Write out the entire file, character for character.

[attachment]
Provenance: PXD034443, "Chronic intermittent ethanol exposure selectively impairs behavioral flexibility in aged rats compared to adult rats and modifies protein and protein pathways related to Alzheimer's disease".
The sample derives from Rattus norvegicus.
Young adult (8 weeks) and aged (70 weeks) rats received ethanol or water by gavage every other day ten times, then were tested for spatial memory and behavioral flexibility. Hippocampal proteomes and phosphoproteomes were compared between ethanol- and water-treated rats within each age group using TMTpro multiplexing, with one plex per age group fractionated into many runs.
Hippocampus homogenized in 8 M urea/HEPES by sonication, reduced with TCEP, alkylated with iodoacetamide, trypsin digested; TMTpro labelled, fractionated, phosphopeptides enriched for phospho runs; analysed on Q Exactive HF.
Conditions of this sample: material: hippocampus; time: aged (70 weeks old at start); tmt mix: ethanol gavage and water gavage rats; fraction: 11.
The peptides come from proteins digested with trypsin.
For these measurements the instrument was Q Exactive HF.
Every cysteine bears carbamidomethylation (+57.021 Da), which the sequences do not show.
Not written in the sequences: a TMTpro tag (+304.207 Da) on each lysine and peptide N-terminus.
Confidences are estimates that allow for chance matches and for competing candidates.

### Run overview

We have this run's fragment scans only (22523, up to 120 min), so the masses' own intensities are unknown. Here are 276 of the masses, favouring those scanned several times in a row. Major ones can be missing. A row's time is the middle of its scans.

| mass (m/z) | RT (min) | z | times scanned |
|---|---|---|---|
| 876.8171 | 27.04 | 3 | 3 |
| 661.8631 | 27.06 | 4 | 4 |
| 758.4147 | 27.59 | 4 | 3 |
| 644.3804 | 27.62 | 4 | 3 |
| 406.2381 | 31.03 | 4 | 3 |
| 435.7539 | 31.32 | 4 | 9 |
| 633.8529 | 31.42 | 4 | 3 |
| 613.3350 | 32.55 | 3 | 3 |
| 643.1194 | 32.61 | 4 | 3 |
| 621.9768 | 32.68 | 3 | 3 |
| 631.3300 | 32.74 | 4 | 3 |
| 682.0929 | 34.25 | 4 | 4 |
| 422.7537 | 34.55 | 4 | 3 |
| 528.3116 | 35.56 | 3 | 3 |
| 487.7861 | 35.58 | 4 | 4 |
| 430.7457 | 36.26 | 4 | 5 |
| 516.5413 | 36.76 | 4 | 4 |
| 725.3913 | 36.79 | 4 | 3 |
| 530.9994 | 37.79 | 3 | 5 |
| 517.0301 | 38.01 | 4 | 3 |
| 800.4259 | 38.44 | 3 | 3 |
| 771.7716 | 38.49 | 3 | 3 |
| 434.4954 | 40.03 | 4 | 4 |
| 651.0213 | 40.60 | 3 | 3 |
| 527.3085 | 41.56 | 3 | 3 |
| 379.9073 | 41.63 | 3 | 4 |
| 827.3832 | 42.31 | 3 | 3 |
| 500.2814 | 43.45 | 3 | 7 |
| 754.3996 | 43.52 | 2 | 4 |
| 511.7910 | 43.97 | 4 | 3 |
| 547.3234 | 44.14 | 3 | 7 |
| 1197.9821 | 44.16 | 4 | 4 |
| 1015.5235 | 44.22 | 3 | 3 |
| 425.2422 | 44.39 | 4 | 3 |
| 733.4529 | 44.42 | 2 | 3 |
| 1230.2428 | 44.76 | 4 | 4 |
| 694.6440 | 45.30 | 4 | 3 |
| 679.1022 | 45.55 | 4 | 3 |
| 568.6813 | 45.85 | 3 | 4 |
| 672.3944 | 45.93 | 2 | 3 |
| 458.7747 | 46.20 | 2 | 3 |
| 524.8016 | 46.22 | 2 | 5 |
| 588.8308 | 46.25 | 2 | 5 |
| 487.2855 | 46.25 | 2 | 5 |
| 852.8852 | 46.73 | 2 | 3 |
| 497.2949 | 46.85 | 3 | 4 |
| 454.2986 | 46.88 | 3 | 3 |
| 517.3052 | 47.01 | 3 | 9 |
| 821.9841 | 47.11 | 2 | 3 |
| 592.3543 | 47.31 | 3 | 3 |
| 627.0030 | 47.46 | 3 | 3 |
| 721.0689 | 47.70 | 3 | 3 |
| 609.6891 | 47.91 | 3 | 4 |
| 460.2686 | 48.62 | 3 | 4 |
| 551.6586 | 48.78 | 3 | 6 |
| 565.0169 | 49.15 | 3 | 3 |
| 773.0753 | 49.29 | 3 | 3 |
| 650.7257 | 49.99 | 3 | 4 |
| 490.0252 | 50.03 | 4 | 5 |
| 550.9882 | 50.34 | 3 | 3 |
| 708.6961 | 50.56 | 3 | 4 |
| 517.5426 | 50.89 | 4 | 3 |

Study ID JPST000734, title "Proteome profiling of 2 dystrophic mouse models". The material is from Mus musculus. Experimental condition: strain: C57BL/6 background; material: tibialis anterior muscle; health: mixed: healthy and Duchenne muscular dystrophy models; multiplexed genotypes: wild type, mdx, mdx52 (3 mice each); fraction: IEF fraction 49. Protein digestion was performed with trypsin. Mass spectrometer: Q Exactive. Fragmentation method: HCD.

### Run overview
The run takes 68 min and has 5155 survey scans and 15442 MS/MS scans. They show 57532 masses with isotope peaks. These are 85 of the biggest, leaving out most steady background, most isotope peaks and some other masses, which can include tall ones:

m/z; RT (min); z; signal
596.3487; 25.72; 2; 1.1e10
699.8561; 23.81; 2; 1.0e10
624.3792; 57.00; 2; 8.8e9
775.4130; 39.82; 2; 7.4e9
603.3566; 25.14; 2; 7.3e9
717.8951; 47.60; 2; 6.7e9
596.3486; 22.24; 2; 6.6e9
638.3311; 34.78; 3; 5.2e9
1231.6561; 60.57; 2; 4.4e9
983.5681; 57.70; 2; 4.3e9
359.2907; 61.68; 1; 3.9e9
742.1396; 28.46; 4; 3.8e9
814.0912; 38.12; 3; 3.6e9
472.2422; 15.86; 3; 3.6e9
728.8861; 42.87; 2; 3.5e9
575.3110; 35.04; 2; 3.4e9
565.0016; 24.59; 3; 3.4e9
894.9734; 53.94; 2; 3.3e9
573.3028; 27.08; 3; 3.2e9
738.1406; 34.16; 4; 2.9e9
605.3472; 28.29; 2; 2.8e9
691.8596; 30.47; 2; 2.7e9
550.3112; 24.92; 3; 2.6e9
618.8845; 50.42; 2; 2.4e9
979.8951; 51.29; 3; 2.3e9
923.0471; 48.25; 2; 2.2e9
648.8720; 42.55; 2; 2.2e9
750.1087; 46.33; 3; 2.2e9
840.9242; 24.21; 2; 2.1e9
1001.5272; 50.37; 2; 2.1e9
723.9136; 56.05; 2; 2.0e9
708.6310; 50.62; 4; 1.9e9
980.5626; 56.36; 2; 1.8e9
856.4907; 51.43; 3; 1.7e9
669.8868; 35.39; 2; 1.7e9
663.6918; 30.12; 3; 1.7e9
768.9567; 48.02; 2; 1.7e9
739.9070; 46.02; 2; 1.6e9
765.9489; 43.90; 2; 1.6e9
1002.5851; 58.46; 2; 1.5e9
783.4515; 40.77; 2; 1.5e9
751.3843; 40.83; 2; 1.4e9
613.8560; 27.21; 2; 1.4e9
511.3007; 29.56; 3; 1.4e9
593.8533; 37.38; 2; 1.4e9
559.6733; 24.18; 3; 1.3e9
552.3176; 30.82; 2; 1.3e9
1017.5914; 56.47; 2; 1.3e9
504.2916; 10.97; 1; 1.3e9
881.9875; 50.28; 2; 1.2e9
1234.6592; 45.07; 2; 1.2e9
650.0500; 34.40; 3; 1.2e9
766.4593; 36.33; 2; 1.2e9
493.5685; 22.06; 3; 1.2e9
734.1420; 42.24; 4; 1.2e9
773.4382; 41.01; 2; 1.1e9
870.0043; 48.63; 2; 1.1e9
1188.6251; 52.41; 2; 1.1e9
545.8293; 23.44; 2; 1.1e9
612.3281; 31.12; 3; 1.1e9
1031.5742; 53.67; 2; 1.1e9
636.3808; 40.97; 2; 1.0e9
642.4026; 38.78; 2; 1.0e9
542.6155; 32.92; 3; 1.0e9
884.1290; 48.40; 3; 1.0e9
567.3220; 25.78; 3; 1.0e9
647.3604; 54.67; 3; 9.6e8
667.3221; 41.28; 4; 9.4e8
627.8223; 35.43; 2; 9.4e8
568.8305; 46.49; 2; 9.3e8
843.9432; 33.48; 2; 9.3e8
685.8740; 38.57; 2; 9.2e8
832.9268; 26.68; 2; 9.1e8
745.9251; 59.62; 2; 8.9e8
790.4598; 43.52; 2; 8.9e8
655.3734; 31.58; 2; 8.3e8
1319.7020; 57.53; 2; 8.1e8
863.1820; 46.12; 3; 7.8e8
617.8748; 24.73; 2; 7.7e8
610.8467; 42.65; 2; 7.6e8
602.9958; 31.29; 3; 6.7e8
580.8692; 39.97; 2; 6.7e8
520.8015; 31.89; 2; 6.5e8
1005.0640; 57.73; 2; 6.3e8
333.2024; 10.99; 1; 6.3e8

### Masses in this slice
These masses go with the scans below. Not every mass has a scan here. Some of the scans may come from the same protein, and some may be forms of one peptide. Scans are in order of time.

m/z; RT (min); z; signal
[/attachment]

Provenance: PXD034443, "Chronic intermittent ethanol exposure selectively impairs behavioral flexibility in aged rats compared to adult rats and modifies protein and protein pathways related to Alzheimer's disease".
The sample derives from Rattus norvegicus.
Young adult (8 weeks) and aged (70 weeks) rats received ethanol or water by gavage every other day ten times, then were tested for spatial memory and behavioral flexibility. Hippocampal proteomes and phosphoproteomes were compared between ethanol- and water-treated rats within each age group using TMTpro multiplexing, with one plex per age group fractionated into many runs.
Hippocampus homogenized in 8 M urea/HEPES by sonication, reduced with TCEP, alkylated with iodoacetamide, trypsin digested; TMTpro labelled, fractionated, phosphopeptides enriched for phospho runs; analysed on Q Exactive HF.
Conditions of this sample: material: hippocampus; time: aged (70 weeks old at start); tmt mix: ethanol gavage and water gavage rats; fraction: 11.
The peptides come from proteins digested with trypsin.
For these measurements the instrument was Q Exactive HF.
Every cysteine bears carbamidomethylation (+57.021 Da), which the sequences do not show.
Not written in the sequences: a TMTpro tag (+304.207 Da) on each lysine and peptide N-terminus.
Confidences are estimates that allow for chance matches and for competing candidates.

### Run overview

We have this run's fragment scans only (22523, up to 120 min), so the masses' own intensities are unknown. Here are 276 of the masses, favouring those scanned several times in a row. Major ones can be missing. A row's time is the middle of its scans.

| mass (m/z) | RT (min) | z | times scanned |
|---|---|---|---|
| 876.8171 | 27.04 | 3 | 3 |
| 661.8631 | 27.06 | 4 | 4 |
| 758.4147 | 27.59 | 4 | 3 |
| 644.3804 | 27.62 | 4 | 3 |
| 406.2381 | 31.03 | 4 | 3 |
| 435.7539 | 31.32 | 4 | 9 |
| 633.8529 | 31.42 | 4 | 3 |
| 613.3350 | 32.55 | 3 | 3 |
| 643.1194 | 32.61 | 4 | 3 |
| 621.9768 | 32.68 | 3 | 3 |
| 631.3300 | 32.74 | 4 | 3 |
| 682.0929 | 34.25 | 4 | 4 |
| 422.7537 | 34.55 | 4 | 3 |
| 528.3116 | 35.56 | 3 | 3 |
| 487.7861 | 35.58 | 4 | 4 |
| 430.7457 | 36.26 | 4 | 5 |
| 516.5413 | 36.76 | 4 | 4 |
| 725.3913 | 36.79 | 4 | 3 |
| 530.9994 | 37.79 | 3 | 5 |
| 517.0301 | 38.01 | 4 | 3 |
| 800.4259 | 38.44 | 3 | 3 |
| 771.7716 | 38.49 | 3 | 3 |
| 434.4954 | 40.03 | 4 | 4 |
| 651.0213 | 40.60 | 3 | 3 |
| 527.3085 | 41.56 | 3 | 3 |
| 379.9073 | 41.63 | 3 | 4 |
| 827.3832 | 42.31 | 3 | 3 |
| 500.2814 | 43.45 | 3 | 7 |
| 754.3996 | 43.52 | 2 | 4 |
| 511.7910 | 43.97 | 4 | 3 |
| 547.3234 | 44.14 | 3 | 7 |
| 1197.9821 | 44.16 | 4 | 4 |
| 1015.5235 | 44.22 | 3 | 3 |
| 425.2422 | 44.39 | 4 | 3 |
| 733.4529 | 44.42 | 2 | 3 |
| 1230.2428 | 44.76 | 4 | 4 |
| 694.6440 | 45.30 | 4 | 3 |
| 679.1022 | 45.55 | 4 | 3 |
| 568.6813 | 45.85 | 3 | 4 |
| 672.3944 | 45.93 | 2 | 3 |
| 458.7747 | 46.20 | 2 | 3 |
| 524.8016 | 46.22 | 2 | 5 |
| 588.8308 | 46.25 | 2 | 5 |
| 487.2855 | 46.25 | 2 | 5 |
| 852.8852 | 46.73 | 2 | 3 |
| 497.2949 | 46.85 | 3 | 4 |
| 454.2986 | 46.88 | 3 | 3 |
| 517.3052 | 47.01 | 3 | 9 |
| 821.9841 | 47.11 | 2 | 3 |
| 592.3543 | 47.31 | 3 | 3 |
| 627.0030 | 47.46 | 3 | 3 |
| 721.0689 | 47.70 | 3 | 3 |
| 609.6891 | 47.91 | 3 | 4 |
| 460.2686 | 48.62 | 3 | 4 |
| 551.6586 | 48.78 | 3 | 6 |
| 565.0169 | 49.15 | 3 | 3 |
| 773.0753 | 49.29 | 3 | 3 |
| 650.7257 | 49.99 | 3 | 4 |
| 490.0252 | 50.03 | 4 | 5 |
| 550.9882 | 50.34 | 3 | 3 |
| 708.6961 | 50.56 | 3 | 4 |
| 517.5426 | 50.89 | 4 | 3 |

Study ID JPST000734, title "Proteome profiling of 2 dystrophic mouse models". The material is from Mus musculus. Experimental condition: strain: C57BL/6 background; material: tibialis anterior muscle; health: mixed: healthy and Duchenne muscular dystrophy models; multiplexed genotypes: wild type, mdx, mdx52 (3 mice each); fraction: IEF fraction 49. Protein digestion was performed with trypsin. Mass spectrometer: Q Exactive. Fragmentation method: HCD.

### Run overview
The run takes 68 min and has 5155 survey scans and 15442 MS/MS scans. They show 57532 masses with isotope peaks. These are 85 of the biggest, leaving out most steady background, most isotope peaks and some other masses, which can include tall ones:

m/z; RT (min); z; signal
596.3487; 25.72; 2; 1.1e10
699.8561; 23.81; 2; 1.0e10
624.3792; 57.00; 2; 8.8e9
775.4130; 39.82; 2; 7.4e9
603.3566; 25.14; 2; 7.3e9
717.8951; 47.60; 2; 6.7e9
596.3486; 22.24; 2; 6.6e9
638.3311; 34.78; 3; 5.2e9
1231.6561; 60.57; 2; 4.4e9
983.5681; 57.70; 2; 4.3e9
359.2907; 61.68; 1; 3.9e9
742.1396; 28.46; 4; 3.8e9
814.0912; 38.12; 3; 3.6e9
472.2422; 15.86; 3; 3.6e9
728.8861; 42.87; 2; 3.5e9
575.3110; 35.04; 2; 3.4e9
565.0016; 24.59; 3; 3.4e9
894.9734; 53.94; 2; 3.3e9
573.3028; 27.08; 3; 3.2e9
738.1406; 34.16; 4; 2.9e9
605.3472; 28.29; 2; 2.8e9
691.8596; 30.47; 2; 2.7e9
550.3112; 24.92; 3; 2.6e9
618.8845; 50.42; 2; 2.4e9
979.8951; 51.29; 3; 2.3e9
923.0471; 48.25; 2; 2.2e9
648.8720; 42.55; 2; 2.2e9
750.1087; 46.33; 3; 2.2e9
840.9242; 24.21; 2; 2.1e9
1001.5272; 50.37; 2; 2.1e9
723.9136; 56.05; 2; 2.0e9
708.6310; 50.62; 4; 1.9e9
980.5626; 56.36; 2; 1.8e9
856.4907; 51.43; 3; 1.7e9
669.8868; 35.39; 2; 1.7e9
663.6918; 30.12; 3; 1.7e9
768.9567; 48.02; 2; 1.7e9
739.9070; 46.02; 2; 1.6e9
765.9489; 43.90; 2; 1.6e9
1002.5851; 58.46; 2; 1.5e9
783.4515; 40.77; 2; 1.5e9
751.3843; 40.83; 2; 1.4e9
613.8560; 27.21; 2; 1.4e9
511.3007; 29.56; 3; 1.4e9
593.8533; 37.38; 2; 1.4e9
559.6733; 24.18; 3; 1.3e9
552.3176; 30.82; 2; 1.3e9
1017.5914; 56.47; 2; 1.3e9
504.2916; 10.97; 1; 1.3e9
881.9875; 50.28; 2; 1.2e9
1234.6592; 45.07; 2; 1.2e9
650.0500; 34.40; 3; 1.2e9
766.4593; 36.33; 2; 1.2e9
493.5685; 22.06; 3; 1.2e9
734.1420; 42.24; 4; 1.2e9
773.4382; 41.01; 2; 1.1e9
870.0043; 48.63; 2; 1.1e9
1188.6251; 52.41; 2; 1.1e9
545.8293; 23.44; 2; 1.1e9
612.3281; 31.12; 3; 1.1e9
1031.5742; 53.67; 2; 1.1e9
636.3808; 40.97; 2; 1.0e9
642.4026; 38.78; 2; 1.0e9
542.6155; 32.92; 3; 1.0e9
884.1290; 48.40; 3; 1.0e9
567.3220; 25.78; 3; 1.0e9
647.3604; 54.67; 3; 9.6e8
667.3221; 41.28; 4; 9.4e8
627.8223; 35.43; 2; 9.4e8
568.8305; 46.49; 2; 9.3e8
843.9432; 33.48; 2; 9.3e8
685.8740; 38.57; 2; 9.2e8
832.9268; 26.68; 2; 9.1e8
745.9251; 59.62; 2; 8.9e8
790.4598; 43.52; 2; 8.9e8
655.3734; 31.58; 2; 8.3e8
1319.7020; 57.53; 2; 8.1e8
863.1820; 46.12; 3; 7.8e8
617.8748; 24.73; 2; 7.7e8
610.8467; 42.65; 2; 7.6e8
602.9958; 31.29; 3; 6.7e8
580.8692; 39.97; 2; 6.7e8
520.8015; 31.89; 2; 6.5e8
1005.0640; 57.73; 2; 6.3e8
333.2024; 10.99; 1; 6.3e8

### Masses in this slice
These masses go with the scans below. Not every mass has a scan here. Some of the scans may come from the same protein, and some may be forms of one peptide. Scans are in order of time.

m/z; RT (min); z; signal